As we start off 2017, consider making one of your resolutions to visit at least five new theaters this year. Just. Five. It’s really easy, I promise.
There are plenty of shows right in your backyard and a few on the outskirts for a quick getaway from inside the Beltway. So many options and possibilities.
Let’s get theatrical in 2017!
- Playing at the Compass Rose Theatre, Annapolis, Md. until January 22.
- Written by Alan J. Lerner and Frederick Loewe and directed by Lucinda Merry-Browne
- Seniors (65 and older) and Military, $33; Students (with ID) and Children, $23
Long, long ago, in a magical time, life was simple. Dragons were real, innocent boys pulled swords from stones. Right was right and wrong was wrong and no one questioned the difference. The legend of King Arthur and his young bride Guinevere tells the story of King Arthur and his knights of the Round Table. The breaking of the spell of Camelot reveals the complexity and the struggle when ideas meet reality. One of the knights, Lancelot, falls in love and the kingdom crumbles.
- Playing at Imagination Stage, Bethesda, Md. from January 3 - February 12.
- Directed by Kathryn Chase Bryer and Nick Vargas
- Tickets – Adults and children $14
Imagine living in a world where the only color is blue. Blue flowers, blue grass, even blue cereal! Inky and Pale live in such a world until they discover something RED! In this interactive show, two friends find fun in every color of the rainbow!
- Playing at the Mosaic Theatre Company at Atlas Performing Arts Theatre, Washington, D.C. from January 5 - January 29.
- Written by Phillip Dawkins and directed by Natsu Onoda Power
- Mosaic Rush - $25 tickets, thirty minutes prior to curtain, NE & SE Neighbors - $30 tickets, any day of the week (Zip code restrictions), Students and Patrons Under 30 - $20 tickets, any day of the week.
Meet Mama Darleena Andrews, a 67-year-old transgender woman and the inimitable etiquette instructor at “The Center,” an organization for Chicago’s homeless and LGTBQ youth. Her students are united by a feeling of other-ness in the heart of a city that’s left them behind. But for “Mama Darlin,” triumph over poverty and prejudice begins with lacing up and fitting in—playing the part with class and with charm.
- Playing at Theater J. Washington D.C. from January 5- January 29.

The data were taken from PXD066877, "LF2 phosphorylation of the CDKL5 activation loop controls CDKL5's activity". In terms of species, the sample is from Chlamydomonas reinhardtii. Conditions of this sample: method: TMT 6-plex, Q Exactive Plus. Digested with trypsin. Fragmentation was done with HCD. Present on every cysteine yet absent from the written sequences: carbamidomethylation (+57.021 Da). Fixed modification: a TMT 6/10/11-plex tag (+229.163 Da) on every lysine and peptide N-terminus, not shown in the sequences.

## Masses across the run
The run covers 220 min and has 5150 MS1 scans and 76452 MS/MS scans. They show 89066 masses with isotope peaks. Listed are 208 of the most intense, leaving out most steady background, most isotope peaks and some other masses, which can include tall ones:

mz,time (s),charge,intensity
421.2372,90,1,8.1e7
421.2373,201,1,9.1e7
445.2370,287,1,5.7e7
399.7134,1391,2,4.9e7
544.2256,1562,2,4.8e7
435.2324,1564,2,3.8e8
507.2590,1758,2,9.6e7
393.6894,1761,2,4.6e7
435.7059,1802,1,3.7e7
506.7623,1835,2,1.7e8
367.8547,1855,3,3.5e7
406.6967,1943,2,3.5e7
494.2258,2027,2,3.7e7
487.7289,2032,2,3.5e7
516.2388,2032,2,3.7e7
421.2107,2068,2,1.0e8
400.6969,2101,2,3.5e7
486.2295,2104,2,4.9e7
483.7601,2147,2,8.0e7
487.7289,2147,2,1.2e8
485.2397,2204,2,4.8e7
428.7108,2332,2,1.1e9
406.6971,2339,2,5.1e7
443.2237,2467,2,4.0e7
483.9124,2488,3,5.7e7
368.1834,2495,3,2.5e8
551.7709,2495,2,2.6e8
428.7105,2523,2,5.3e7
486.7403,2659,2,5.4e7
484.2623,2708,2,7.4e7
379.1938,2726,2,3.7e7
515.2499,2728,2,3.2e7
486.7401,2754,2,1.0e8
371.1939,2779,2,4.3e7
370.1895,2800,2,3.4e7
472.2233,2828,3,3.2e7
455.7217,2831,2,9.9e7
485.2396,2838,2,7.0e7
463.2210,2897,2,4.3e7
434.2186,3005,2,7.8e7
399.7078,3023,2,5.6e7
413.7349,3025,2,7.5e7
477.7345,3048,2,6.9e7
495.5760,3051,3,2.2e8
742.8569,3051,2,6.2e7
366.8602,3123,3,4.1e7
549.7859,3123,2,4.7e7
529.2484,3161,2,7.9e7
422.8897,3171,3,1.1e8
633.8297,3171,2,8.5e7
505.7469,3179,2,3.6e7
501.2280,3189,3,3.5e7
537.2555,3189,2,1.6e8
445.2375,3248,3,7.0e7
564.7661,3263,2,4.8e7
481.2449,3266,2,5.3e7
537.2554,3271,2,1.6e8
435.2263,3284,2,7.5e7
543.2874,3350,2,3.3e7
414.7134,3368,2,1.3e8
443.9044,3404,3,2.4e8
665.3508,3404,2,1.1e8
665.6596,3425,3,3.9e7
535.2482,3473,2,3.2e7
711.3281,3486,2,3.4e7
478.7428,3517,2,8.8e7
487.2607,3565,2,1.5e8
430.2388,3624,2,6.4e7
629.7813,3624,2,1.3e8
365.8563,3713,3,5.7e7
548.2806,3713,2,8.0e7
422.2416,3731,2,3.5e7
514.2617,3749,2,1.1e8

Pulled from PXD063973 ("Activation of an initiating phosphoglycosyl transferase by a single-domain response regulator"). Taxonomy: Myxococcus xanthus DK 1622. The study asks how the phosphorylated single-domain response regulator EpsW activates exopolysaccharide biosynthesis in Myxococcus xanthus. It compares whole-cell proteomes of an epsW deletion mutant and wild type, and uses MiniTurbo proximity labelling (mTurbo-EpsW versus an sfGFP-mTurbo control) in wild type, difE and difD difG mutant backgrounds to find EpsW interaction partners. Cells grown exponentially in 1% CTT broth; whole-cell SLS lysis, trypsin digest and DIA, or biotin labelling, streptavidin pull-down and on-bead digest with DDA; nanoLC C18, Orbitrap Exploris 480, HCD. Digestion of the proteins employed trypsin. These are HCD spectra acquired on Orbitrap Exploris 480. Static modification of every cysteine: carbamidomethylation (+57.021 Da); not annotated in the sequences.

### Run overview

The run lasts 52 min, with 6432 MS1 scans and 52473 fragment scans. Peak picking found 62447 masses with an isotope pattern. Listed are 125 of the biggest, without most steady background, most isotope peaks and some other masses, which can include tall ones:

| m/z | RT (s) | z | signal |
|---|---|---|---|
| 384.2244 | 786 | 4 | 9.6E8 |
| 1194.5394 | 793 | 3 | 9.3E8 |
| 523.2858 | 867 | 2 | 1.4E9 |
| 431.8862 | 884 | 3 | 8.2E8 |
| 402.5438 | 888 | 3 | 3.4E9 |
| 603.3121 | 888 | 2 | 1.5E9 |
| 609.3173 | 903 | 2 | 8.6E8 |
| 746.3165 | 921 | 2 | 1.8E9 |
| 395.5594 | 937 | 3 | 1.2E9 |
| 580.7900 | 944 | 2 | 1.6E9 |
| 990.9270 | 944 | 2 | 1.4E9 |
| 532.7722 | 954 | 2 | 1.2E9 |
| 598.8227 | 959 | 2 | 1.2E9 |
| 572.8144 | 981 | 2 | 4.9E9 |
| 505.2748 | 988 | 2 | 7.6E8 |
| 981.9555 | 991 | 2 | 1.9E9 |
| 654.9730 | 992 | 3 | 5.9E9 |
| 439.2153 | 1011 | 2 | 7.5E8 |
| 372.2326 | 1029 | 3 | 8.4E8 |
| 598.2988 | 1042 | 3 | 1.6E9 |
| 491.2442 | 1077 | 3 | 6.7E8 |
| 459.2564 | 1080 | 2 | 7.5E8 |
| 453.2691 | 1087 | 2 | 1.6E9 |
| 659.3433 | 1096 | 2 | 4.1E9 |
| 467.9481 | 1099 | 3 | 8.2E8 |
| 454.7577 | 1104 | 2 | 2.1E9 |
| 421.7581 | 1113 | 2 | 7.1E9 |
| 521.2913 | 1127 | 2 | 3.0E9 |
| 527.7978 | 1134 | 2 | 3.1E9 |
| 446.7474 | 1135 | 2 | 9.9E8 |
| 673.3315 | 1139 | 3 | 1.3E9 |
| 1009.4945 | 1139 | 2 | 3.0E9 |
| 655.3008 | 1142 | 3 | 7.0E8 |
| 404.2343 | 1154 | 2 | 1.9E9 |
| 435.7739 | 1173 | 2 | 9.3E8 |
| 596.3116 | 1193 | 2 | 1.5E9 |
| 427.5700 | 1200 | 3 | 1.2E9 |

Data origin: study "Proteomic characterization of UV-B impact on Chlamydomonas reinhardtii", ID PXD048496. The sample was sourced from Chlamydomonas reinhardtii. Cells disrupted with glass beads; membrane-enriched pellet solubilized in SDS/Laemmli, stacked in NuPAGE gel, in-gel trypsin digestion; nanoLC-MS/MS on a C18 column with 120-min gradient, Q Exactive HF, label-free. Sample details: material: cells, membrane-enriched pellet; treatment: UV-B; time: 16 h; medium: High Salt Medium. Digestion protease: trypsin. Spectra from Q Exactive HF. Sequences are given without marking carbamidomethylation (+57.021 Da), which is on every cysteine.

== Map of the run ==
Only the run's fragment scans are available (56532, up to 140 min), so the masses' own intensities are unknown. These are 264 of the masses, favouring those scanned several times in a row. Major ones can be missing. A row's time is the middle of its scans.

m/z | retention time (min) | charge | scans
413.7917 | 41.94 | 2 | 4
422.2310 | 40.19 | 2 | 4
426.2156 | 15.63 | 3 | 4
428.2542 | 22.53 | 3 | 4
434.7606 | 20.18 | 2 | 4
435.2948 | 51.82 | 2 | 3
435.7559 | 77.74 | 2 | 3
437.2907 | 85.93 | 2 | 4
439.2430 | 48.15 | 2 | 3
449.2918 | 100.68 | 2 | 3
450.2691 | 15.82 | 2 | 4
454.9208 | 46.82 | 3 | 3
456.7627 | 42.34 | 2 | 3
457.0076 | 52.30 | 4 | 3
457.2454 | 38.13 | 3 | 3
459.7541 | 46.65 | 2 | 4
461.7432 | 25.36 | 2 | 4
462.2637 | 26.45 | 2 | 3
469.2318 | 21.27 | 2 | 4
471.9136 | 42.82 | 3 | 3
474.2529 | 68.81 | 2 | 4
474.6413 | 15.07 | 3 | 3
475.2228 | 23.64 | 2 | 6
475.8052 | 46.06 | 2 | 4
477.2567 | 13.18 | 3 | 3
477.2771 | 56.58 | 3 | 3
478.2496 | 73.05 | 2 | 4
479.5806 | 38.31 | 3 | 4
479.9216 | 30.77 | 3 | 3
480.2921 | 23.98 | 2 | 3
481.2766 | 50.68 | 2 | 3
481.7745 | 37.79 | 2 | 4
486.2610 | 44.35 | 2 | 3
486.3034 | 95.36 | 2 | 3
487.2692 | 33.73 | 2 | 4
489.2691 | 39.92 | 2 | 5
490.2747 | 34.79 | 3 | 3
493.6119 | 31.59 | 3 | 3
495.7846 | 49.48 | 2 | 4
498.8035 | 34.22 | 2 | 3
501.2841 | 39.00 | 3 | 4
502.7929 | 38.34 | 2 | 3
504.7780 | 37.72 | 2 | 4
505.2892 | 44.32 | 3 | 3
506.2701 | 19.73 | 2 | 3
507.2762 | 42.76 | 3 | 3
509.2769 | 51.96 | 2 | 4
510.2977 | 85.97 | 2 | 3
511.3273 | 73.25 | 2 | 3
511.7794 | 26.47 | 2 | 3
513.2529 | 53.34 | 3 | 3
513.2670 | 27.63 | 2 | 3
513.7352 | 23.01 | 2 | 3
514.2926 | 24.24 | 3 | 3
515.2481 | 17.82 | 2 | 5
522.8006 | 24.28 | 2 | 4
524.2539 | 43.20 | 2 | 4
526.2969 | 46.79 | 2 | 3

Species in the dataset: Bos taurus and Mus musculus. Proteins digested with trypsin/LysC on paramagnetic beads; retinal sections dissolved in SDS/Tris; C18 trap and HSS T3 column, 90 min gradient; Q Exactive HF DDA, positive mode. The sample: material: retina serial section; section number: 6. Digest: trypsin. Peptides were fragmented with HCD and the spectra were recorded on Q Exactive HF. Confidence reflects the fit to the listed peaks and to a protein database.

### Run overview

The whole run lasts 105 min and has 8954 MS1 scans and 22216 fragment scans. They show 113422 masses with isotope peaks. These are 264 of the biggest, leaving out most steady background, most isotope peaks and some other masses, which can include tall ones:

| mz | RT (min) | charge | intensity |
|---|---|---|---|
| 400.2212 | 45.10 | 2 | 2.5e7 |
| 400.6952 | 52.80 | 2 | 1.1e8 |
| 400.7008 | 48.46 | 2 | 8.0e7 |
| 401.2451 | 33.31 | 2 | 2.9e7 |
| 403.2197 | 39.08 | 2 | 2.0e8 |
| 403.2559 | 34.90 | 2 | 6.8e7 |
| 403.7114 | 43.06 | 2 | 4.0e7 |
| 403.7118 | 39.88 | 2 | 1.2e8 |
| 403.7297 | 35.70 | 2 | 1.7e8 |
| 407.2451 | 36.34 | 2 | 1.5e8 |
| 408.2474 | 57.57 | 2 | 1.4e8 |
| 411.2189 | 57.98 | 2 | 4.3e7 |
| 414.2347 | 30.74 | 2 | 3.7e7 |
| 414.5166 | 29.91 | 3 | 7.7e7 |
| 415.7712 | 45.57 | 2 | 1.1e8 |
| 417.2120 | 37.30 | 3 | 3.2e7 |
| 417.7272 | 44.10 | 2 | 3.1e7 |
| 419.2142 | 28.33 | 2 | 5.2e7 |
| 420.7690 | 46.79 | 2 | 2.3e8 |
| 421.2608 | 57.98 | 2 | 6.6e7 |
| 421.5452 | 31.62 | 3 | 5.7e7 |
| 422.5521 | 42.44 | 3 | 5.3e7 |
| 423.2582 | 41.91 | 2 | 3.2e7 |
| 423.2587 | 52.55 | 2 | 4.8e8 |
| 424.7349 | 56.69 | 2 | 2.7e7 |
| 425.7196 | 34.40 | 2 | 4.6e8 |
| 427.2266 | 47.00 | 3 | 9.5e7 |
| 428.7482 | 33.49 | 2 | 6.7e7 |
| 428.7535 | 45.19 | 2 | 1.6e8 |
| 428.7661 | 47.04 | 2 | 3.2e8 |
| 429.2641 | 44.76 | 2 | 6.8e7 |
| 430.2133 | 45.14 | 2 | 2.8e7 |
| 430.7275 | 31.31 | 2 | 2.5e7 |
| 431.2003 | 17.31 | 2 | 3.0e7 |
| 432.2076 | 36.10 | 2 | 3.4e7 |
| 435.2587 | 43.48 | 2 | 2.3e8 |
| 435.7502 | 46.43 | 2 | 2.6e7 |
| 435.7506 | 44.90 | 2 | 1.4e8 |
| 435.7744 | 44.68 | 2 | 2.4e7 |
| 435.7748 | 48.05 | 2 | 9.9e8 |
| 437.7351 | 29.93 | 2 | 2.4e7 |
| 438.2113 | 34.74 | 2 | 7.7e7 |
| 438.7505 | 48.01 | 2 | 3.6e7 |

- Written by Michael Frayn and directed by Eleanor Holdridge
- $30 Previews: January 6-7, PWYC Previews January 5 and 8.
In 1941, the German physicist Werner Heisenberg traveled to Copenhagen to meet his Danish counterpart, Niels Bohr. Old friends and colleagues, now they find themselves on opposite sides in a world war and embroiled in a race to create the atom bomb. Why Heisenberg went to Copenhagen, and what he wanted to say to Bohr, are questions that have intrigued and divided historians and scientists ever since.
- Playing at the Scena Theatre at the Atlas Performing Arts Center, Washington, D.C. from January 9 - February 5.
- By Jon Fosse and directed by Robert MacNamara
- $10 Previews January 6-8
A couple moves into an isolated, run-down house to be alone. Yet, they grow increasingly anxious that "someone is going to come."
- Playing at Pinky Swear Productions at Anacostia Playhouse, Washington, D.C. from January 11 - February 5.
- Created by Steven Cheslik-DeMeyer, Tim Maner, and Alan Stevens Hewitt and directed by Marie Byrd Sproul.
- Tickets, $35.
On an August morning in 1892, in a small town in Massachusetts, Andrew and Abby Borden were brutally murdered in their home with an ax. Their daughter, Lizzie, was acquitted of the crime and in the process captured the morbid fascination of the entire nation. LIZZIE is a tale of sex, rage, and murder told by Lizzie, her sister Emma, her friend Alice Russell, and her maid Bridget Sullivan — all set to a pounding riot grrrl beat.
- Playing at the Studio Theatre, Washington, D.C. from January 11 - February 19.
- Written by Tom Stoppard and directed by Matt Toney.
- College or High School Student: All student tickets are $20, Senior citizens (62+) with ID: $5.00 discount, $30 tickets on sale 30 minutes before curtain.
This play follows Hilary, a young psychology researcher at the prestigious Krohl Institute for Brain Science. As she and her colleagues grapple with the ‘hard problem’ of defining consciousness, a thorny decision from Hilary’s past fuels her controversial stances—and a few suspect choices.